292: “Everything that is, is holy,” - Thomas Merton
Day 292: January 2nd 2021
“Everything that is, is holy,” - Thomas Merton
Dorothy Day and Thomas Merton on a “New Normal”
The greatest challenge of the day is: how to bring about a revolution of the heart, a revolution which has to start with each one of us? - Dorothy Day
Dorothy Day once said that her life’s work was to make it more easy for people to be good. Because from goodness comes love. And joy that accompanies love. She is putting values and the virtues that implement out front. This would be a New Normal, wouldn’t it? Putting values forward as our common goal in efforts to bring about a common good?
“We have all known the long loneliness, and we have found that the answer is community”
Dorothy speaks about her vocation on another occasion:
We are not expecting utopia here on this earth. But God meant things to be much easier than we have made them. A man has a natural right to food, clothing and shelter. A certain amount of goods is necessary to lead a good life.
A family needs work as well as bread. Property is proper to man. We must keep repeating these things.
Eternal life begins now, “all the way to heaven is heaven, because He said, ‘I am the Way.’”
The Cross is there of course, but “in the Cross is joy of spirit.” And love makes all things easy.
And hard. For love is indeed a harsh and dreadful thing to ask of us, of each of us, but it is the only answer. . . . To the saints everyone is child and lover. Everyone is Christ.
“The older I get, the more I meet people, the more convinced I am that we must only work on ourselves, to grow in grace. The only thing we can do about people is to love them.”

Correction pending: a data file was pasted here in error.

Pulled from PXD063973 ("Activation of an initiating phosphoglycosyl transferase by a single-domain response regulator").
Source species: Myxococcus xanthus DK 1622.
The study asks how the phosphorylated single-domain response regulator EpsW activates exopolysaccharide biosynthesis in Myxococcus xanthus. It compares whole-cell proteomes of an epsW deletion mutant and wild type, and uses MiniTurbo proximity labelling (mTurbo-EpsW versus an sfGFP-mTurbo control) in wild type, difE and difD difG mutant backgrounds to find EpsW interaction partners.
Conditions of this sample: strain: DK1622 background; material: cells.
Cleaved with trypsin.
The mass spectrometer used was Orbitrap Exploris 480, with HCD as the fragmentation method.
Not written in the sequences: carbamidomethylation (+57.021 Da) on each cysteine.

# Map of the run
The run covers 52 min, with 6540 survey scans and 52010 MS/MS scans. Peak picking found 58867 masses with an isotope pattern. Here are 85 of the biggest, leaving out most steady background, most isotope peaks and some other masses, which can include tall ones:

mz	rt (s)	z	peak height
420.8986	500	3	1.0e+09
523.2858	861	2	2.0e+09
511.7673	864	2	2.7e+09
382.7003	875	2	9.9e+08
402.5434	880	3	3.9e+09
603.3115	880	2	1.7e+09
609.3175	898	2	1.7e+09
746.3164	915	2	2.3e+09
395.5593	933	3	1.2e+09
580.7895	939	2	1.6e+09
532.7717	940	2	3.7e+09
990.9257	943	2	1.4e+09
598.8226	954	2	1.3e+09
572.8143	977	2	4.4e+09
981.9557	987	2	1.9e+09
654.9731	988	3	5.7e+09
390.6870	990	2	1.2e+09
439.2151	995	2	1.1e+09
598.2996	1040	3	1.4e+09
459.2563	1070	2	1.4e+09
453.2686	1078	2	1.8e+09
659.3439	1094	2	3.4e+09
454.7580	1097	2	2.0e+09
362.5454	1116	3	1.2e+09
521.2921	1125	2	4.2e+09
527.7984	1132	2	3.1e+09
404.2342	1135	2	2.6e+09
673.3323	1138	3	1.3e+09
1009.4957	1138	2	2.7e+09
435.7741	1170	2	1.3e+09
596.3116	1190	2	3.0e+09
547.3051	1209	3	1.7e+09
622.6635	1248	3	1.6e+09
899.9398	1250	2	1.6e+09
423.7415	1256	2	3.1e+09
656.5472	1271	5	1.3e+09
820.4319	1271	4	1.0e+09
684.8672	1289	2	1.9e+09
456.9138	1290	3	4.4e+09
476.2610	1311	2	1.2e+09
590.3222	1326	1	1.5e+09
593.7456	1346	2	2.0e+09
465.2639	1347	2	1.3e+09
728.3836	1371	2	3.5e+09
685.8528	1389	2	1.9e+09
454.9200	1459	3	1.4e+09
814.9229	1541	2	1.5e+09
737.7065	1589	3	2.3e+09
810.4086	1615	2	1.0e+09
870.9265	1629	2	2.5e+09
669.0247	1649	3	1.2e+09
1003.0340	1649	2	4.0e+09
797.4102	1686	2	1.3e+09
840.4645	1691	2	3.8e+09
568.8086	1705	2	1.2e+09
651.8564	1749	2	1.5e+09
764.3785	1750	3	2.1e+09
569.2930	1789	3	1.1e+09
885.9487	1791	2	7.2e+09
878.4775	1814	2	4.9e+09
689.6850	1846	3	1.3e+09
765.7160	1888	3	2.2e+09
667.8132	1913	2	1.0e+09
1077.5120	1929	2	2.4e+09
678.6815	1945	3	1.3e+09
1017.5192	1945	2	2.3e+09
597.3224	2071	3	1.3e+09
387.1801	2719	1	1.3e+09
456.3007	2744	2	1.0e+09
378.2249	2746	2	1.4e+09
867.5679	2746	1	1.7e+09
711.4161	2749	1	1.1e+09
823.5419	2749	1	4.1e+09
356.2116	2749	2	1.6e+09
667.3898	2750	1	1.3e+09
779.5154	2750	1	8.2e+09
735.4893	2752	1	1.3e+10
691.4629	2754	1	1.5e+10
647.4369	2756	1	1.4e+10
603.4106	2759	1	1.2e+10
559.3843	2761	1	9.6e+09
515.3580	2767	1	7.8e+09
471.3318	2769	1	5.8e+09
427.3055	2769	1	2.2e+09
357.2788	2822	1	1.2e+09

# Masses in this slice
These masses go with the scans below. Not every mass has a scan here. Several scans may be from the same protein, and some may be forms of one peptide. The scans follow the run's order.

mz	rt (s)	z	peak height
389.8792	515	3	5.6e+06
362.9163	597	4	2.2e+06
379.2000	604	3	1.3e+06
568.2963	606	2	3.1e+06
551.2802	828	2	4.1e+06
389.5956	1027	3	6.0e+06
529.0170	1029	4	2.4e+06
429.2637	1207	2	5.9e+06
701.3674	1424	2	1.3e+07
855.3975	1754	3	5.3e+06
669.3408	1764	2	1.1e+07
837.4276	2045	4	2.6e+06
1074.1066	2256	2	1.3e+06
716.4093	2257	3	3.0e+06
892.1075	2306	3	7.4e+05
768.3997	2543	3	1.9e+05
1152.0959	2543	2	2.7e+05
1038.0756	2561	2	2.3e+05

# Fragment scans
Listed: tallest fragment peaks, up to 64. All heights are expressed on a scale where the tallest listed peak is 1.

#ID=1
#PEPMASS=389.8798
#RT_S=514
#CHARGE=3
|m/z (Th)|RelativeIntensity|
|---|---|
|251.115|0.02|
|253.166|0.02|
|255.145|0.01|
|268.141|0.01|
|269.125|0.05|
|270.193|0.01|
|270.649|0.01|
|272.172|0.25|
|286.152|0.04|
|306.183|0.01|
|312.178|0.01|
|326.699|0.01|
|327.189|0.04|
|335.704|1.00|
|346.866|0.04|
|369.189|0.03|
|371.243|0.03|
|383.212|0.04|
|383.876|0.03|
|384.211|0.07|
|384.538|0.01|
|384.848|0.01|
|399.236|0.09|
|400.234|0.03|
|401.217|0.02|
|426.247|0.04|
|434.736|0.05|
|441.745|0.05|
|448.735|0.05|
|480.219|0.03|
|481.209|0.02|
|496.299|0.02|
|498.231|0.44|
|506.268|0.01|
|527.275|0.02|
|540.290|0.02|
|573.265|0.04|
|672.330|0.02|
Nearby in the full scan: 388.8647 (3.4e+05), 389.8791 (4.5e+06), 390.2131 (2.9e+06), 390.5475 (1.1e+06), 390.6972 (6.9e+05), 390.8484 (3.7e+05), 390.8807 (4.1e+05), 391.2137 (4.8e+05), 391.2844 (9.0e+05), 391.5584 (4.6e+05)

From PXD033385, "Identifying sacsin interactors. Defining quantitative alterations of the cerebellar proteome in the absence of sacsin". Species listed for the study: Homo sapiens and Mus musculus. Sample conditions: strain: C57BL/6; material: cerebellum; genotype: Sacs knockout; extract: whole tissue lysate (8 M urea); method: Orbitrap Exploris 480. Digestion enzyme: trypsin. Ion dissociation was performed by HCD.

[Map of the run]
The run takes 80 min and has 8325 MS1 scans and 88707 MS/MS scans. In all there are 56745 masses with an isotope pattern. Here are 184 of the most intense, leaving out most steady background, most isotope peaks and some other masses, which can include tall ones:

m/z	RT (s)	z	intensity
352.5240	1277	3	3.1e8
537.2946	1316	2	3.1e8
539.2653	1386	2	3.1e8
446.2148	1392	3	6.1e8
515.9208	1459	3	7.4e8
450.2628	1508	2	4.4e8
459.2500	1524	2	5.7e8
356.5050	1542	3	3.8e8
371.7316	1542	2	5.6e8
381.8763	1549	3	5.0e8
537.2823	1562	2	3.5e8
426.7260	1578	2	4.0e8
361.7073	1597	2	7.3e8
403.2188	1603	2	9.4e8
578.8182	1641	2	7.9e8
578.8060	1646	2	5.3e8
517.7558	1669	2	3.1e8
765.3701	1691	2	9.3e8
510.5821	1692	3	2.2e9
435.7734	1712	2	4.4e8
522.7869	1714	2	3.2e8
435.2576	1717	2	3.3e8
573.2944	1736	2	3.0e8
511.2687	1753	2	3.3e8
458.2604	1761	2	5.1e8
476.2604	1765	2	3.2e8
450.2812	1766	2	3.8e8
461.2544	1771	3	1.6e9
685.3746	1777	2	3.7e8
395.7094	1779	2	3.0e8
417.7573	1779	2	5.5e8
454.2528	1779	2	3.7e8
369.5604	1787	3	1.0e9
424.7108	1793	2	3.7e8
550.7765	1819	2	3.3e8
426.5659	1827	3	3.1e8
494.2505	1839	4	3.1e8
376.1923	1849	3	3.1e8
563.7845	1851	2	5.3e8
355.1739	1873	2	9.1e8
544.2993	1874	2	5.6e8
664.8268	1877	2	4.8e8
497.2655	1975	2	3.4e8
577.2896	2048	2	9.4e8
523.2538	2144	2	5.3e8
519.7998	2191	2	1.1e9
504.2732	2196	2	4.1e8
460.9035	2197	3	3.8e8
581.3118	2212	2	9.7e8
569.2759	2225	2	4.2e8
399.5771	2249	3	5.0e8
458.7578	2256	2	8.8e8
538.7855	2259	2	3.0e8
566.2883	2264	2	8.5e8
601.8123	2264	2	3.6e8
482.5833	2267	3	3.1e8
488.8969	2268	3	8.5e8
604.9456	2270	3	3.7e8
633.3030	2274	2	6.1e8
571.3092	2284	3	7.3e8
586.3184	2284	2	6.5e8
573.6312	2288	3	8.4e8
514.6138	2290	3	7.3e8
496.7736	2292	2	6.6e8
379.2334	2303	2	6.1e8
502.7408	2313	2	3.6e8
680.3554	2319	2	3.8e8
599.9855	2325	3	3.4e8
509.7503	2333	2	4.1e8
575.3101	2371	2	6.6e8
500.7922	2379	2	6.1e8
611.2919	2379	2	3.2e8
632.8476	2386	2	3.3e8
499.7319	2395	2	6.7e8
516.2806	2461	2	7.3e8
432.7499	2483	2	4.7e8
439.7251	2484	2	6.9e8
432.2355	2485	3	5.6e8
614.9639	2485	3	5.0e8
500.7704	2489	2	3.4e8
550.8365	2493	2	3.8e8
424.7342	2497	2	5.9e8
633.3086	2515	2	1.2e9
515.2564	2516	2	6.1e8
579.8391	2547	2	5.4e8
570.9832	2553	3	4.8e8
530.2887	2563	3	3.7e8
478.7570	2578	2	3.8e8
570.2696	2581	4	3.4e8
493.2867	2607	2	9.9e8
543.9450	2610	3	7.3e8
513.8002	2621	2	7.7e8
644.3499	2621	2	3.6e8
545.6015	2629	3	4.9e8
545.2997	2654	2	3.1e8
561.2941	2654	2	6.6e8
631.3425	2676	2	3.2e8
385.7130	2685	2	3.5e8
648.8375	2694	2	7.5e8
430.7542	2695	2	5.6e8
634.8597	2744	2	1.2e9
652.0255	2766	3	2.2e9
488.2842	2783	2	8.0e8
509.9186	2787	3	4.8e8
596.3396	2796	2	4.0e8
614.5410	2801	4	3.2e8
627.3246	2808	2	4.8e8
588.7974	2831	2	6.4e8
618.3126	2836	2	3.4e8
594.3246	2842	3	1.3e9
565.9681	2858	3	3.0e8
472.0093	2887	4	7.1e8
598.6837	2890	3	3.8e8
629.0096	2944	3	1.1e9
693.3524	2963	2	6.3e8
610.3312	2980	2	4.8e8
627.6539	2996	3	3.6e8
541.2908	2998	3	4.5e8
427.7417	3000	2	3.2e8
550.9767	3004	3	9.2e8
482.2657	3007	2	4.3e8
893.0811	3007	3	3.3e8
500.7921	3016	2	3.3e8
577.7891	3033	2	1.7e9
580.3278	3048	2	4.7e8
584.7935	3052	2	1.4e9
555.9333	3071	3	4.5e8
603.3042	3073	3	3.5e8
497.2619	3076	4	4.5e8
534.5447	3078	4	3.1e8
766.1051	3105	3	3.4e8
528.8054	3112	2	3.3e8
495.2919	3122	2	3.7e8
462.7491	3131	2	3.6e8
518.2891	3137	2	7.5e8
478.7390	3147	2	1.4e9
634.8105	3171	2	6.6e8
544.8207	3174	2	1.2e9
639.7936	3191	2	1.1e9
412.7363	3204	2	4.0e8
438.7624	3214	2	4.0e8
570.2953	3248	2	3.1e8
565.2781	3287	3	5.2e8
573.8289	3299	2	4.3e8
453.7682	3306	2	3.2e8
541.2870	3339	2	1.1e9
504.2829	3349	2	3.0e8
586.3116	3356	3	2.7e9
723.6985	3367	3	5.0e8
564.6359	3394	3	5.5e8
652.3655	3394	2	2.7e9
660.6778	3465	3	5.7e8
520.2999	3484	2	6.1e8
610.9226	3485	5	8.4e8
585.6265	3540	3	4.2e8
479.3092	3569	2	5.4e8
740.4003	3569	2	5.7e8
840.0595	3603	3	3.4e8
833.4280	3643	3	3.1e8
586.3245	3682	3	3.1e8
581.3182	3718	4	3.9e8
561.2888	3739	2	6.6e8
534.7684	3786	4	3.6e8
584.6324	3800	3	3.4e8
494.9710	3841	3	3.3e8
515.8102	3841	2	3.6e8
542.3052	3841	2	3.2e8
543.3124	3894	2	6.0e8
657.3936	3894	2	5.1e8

Dorothy is speaking in paradox. She says “love makes all things easy,” and then she warns us love is “a harsh and dreadful thing.”
Is it both? Have you experienced both aspects of love?
Dorothy adds that we are all lovers and all other Christs.
Dorothy Day and Thomas Merton were good friends. Both—one as a founder of alternative communities in the urban darkness and the other as a monk in the woods—were seeking common goals and values and “new normals” including the normal that we are all other Christs.
In his New Seeds of Contemplation Merton writes:
If we believe in the Incarnation of the Son of God, there is no one on earth in whom we are not prepared to see, in mystery, the presence of Christ.
Merton spoke frequently to our being “other Christs.” He writes:
"We ourselves are ‘the Second Adam’ because we ourselves are Christ. In us, the image of God, which is complete and entire in each individual soul, is also, in all of us ‘the image of God.’…
We ourselves are Christ and that we are all dwelling in one another, by virtue of the unity of the divine image reformed by grace."
“everything that is, is holy,”
(photo by Thomas Merton)
- an excerpt from Matthew Fox
Truly, we live with mysteries too marvelous
to be understood.
How grass can be nourishing in the
mouths of the lambs.
How rivers and stones are forever
in allegiance with gravity
while we ourselves dream of rising.
How two hands touch and the bonds will
never be broken.
How people come, from delight or the
scars of damage,
to the comfort of a poem.
Let me keep my distance, always, from those
who think they have the answers.
Let me keep company always with those who say
“Look!” and laugh in astonishment,
and bow their heads.
- Mary Oliver
Be Thou My Vision - Audrey Assad
Martin Hurkens - You Raise me Up
The Lord's Prayer in Aramaic (Abun d'beschmayo